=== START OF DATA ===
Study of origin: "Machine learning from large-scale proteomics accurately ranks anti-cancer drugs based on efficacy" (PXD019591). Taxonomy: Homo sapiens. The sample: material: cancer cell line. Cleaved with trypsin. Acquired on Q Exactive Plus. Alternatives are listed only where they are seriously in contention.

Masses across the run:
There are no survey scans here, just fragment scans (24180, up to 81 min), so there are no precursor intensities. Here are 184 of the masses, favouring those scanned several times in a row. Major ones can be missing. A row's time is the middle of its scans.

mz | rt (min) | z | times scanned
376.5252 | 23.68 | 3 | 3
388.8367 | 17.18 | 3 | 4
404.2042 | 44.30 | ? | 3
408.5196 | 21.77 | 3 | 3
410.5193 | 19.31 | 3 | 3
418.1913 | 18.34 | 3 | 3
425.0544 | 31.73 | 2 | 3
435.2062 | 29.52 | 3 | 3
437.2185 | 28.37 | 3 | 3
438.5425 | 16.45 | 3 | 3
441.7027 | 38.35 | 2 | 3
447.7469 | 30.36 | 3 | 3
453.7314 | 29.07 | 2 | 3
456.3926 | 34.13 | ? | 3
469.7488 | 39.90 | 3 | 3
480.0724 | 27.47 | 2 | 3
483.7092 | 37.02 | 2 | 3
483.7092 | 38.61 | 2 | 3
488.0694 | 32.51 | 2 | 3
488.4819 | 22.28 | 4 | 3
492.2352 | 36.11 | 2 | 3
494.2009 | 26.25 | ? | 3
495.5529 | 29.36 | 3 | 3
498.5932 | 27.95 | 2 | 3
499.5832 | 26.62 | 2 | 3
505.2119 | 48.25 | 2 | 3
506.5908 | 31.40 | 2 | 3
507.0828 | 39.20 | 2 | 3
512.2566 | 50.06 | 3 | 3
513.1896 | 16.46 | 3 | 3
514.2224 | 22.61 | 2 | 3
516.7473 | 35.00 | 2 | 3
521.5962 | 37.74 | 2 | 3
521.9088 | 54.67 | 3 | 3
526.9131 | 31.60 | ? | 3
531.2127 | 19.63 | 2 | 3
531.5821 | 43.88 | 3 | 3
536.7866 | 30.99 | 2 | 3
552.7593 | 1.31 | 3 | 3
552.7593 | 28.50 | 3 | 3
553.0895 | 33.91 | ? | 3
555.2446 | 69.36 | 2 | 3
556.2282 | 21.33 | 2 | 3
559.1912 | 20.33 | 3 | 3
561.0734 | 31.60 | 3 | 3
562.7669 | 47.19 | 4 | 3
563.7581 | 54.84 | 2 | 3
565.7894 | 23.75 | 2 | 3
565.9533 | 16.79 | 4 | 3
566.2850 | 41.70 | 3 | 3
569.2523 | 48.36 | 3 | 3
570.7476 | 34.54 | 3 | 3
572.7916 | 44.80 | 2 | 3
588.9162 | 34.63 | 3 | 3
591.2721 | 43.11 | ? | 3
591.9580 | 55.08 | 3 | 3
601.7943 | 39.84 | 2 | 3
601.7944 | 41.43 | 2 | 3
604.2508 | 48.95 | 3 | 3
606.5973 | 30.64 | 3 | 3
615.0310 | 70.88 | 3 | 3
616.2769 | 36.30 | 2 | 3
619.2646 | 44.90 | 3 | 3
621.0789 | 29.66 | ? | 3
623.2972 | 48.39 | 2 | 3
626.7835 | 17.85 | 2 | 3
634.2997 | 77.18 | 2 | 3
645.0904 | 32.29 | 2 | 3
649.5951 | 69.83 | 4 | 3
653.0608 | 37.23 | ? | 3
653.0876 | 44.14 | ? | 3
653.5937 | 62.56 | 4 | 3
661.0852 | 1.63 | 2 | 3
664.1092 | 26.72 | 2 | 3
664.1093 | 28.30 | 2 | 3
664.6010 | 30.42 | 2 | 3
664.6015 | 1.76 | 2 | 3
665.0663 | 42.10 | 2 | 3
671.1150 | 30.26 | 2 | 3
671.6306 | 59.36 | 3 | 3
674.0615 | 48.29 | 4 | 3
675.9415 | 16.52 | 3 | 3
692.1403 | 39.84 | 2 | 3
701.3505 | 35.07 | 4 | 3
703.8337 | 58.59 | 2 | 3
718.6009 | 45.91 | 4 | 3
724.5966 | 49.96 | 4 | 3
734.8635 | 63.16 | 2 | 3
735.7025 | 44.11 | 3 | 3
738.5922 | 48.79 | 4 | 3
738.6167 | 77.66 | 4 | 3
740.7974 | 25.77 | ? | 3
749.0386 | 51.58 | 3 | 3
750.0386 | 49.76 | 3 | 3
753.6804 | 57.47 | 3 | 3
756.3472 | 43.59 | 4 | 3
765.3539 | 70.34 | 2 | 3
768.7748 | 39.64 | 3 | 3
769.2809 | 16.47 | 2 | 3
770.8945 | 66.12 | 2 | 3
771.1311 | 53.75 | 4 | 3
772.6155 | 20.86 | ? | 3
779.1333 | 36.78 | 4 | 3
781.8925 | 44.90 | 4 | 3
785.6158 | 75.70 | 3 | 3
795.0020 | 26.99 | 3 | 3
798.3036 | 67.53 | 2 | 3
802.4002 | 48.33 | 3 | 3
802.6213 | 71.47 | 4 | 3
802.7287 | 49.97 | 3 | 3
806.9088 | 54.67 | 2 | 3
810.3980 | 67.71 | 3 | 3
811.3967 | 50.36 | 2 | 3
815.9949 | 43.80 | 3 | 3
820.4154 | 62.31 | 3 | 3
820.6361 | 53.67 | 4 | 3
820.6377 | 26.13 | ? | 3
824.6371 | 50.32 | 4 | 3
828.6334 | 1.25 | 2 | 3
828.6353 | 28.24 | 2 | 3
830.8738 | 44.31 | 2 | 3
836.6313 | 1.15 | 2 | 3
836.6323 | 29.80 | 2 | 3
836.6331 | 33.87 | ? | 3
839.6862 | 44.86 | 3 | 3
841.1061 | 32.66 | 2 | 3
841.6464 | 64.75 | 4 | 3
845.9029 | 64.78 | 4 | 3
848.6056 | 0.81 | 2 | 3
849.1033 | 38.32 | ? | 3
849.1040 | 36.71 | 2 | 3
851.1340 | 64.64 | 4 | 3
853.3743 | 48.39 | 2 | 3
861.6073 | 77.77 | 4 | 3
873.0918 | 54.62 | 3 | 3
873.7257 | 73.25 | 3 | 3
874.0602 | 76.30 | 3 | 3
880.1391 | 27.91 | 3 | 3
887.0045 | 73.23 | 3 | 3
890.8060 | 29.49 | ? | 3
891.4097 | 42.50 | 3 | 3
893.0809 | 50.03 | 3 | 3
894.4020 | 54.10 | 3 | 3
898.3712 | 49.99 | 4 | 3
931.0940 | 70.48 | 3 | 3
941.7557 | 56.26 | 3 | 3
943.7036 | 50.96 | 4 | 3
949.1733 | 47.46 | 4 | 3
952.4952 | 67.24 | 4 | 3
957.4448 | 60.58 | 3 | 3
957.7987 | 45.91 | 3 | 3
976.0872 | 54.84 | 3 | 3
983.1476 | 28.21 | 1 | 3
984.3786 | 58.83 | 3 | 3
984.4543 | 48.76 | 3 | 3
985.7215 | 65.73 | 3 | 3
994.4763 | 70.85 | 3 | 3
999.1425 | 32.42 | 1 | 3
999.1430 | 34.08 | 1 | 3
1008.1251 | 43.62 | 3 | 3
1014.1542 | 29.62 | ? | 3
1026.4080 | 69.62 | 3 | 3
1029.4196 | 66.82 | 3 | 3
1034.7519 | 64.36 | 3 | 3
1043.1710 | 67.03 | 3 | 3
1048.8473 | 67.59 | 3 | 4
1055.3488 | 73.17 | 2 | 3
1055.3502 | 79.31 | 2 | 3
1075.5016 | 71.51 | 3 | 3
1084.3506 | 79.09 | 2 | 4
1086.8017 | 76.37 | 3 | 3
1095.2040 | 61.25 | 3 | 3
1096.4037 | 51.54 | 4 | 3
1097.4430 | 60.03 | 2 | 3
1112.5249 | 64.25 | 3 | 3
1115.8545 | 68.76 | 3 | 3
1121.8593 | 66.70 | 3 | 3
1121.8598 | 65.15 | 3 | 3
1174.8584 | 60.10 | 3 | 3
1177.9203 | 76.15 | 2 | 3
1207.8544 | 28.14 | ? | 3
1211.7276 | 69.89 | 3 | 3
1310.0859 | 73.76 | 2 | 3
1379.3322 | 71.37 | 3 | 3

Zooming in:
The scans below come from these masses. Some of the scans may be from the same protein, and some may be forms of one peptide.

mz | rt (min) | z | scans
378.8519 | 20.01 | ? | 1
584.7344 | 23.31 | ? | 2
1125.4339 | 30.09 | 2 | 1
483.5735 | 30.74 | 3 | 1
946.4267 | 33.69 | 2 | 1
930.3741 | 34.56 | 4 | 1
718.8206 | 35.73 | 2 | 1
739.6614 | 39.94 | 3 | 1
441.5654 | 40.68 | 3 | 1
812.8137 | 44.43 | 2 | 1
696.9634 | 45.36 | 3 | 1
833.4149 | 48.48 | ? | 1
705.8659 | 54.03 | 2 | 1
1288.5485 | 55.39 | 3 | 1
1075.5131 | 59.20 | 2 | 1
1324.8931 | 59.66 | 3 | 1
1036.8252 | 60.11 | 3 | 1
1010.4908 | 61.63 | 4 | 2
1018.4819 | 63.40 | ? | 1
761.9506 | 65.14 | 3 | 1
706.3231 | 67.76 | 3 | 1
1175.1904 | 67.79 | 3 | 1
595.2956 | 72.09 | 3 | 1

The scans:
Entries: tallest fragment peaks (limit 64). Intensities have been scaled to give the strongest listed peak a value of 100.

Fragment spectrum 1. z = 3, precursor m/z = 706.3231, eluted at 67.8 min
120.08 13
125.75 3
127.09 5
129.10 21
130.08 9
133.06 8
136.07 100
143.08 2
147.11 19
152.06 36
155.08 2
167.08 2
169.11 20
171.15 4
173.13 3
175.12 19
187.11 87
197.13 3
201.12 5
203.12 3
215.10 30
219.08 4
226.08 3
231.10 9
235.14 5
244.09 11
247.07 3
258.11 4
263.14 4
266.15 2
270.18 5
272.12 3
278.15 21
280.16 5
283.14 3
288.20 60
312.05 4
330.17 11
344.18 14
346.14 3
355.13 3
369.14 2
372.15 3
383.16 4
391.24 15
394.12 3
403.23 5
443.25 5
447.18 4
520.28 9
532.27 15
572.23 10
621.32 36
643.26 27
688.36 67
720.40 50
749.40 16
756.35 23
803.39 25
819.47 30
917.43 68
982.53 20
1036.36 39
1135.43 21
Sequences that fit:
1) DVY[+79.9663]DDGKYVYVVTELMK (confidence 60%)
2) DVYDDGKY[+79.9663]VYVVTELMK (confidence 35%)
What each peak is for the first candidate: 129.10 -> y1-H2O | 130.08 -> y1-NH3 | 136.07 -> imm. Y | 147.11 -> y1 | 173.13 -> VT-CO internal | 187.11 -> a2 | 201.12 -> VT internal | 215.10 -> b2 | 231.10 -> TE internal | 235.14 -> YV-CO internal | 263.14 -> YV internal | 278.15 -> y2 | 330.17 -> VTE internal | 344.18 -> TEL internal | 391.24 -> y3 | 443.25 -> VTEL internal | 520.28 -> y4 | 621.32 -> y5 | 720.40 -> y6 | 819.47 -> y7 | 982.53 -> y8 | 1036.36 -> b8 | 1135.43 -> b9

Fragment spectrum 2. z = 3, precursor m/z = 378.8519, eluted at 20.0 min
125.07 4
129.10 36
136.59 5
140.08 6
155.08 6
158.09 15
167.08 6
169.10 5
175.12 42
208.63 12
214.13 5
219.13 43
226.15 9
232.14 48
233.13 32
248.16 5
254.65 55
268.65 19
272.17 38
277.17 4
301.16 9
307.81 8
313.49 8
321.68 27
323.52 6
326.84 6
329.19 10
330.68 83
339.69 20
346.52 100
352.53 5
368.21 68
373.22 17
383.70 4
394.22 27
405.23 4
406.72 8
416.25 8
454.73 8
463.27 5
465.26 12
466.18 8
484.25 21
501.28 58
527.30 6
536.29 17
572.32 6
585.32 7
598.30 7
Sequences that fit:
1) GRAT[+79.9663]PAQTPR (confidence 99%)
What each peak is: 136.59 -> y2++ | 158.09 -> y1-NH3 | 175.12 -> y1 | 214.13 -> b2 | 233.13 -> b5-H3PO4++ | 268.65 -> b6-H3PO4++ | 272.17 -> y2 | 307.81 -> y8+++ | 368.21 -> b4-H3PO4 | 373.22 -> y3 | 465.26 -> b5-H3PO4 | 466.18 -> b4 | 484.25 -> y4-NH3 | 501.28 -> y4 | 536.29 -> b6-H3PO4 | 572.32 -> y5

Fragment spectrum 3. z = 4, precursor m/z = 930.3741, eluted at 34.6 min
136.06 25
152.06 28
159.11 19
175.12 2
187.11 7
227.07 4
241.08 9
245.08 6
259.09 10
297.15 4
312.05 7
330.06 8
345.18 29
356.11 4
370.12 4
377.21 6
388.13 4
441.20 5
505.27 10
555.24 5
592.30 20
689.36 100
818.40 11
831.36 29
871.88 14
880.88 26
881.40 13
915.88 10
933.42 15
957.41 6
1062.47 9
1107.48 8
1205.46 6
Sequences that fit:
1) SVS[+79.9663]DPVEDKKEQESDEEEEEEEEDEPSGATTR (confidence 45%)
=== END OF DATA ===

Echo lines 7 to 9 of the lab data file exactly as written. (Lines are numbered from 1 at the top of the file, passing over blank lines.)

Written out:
404.2042 | 44.30 | ? | 3
408.5196 | 21.77 | 3 | 3
410.5193 | 19.31 | 3 | 3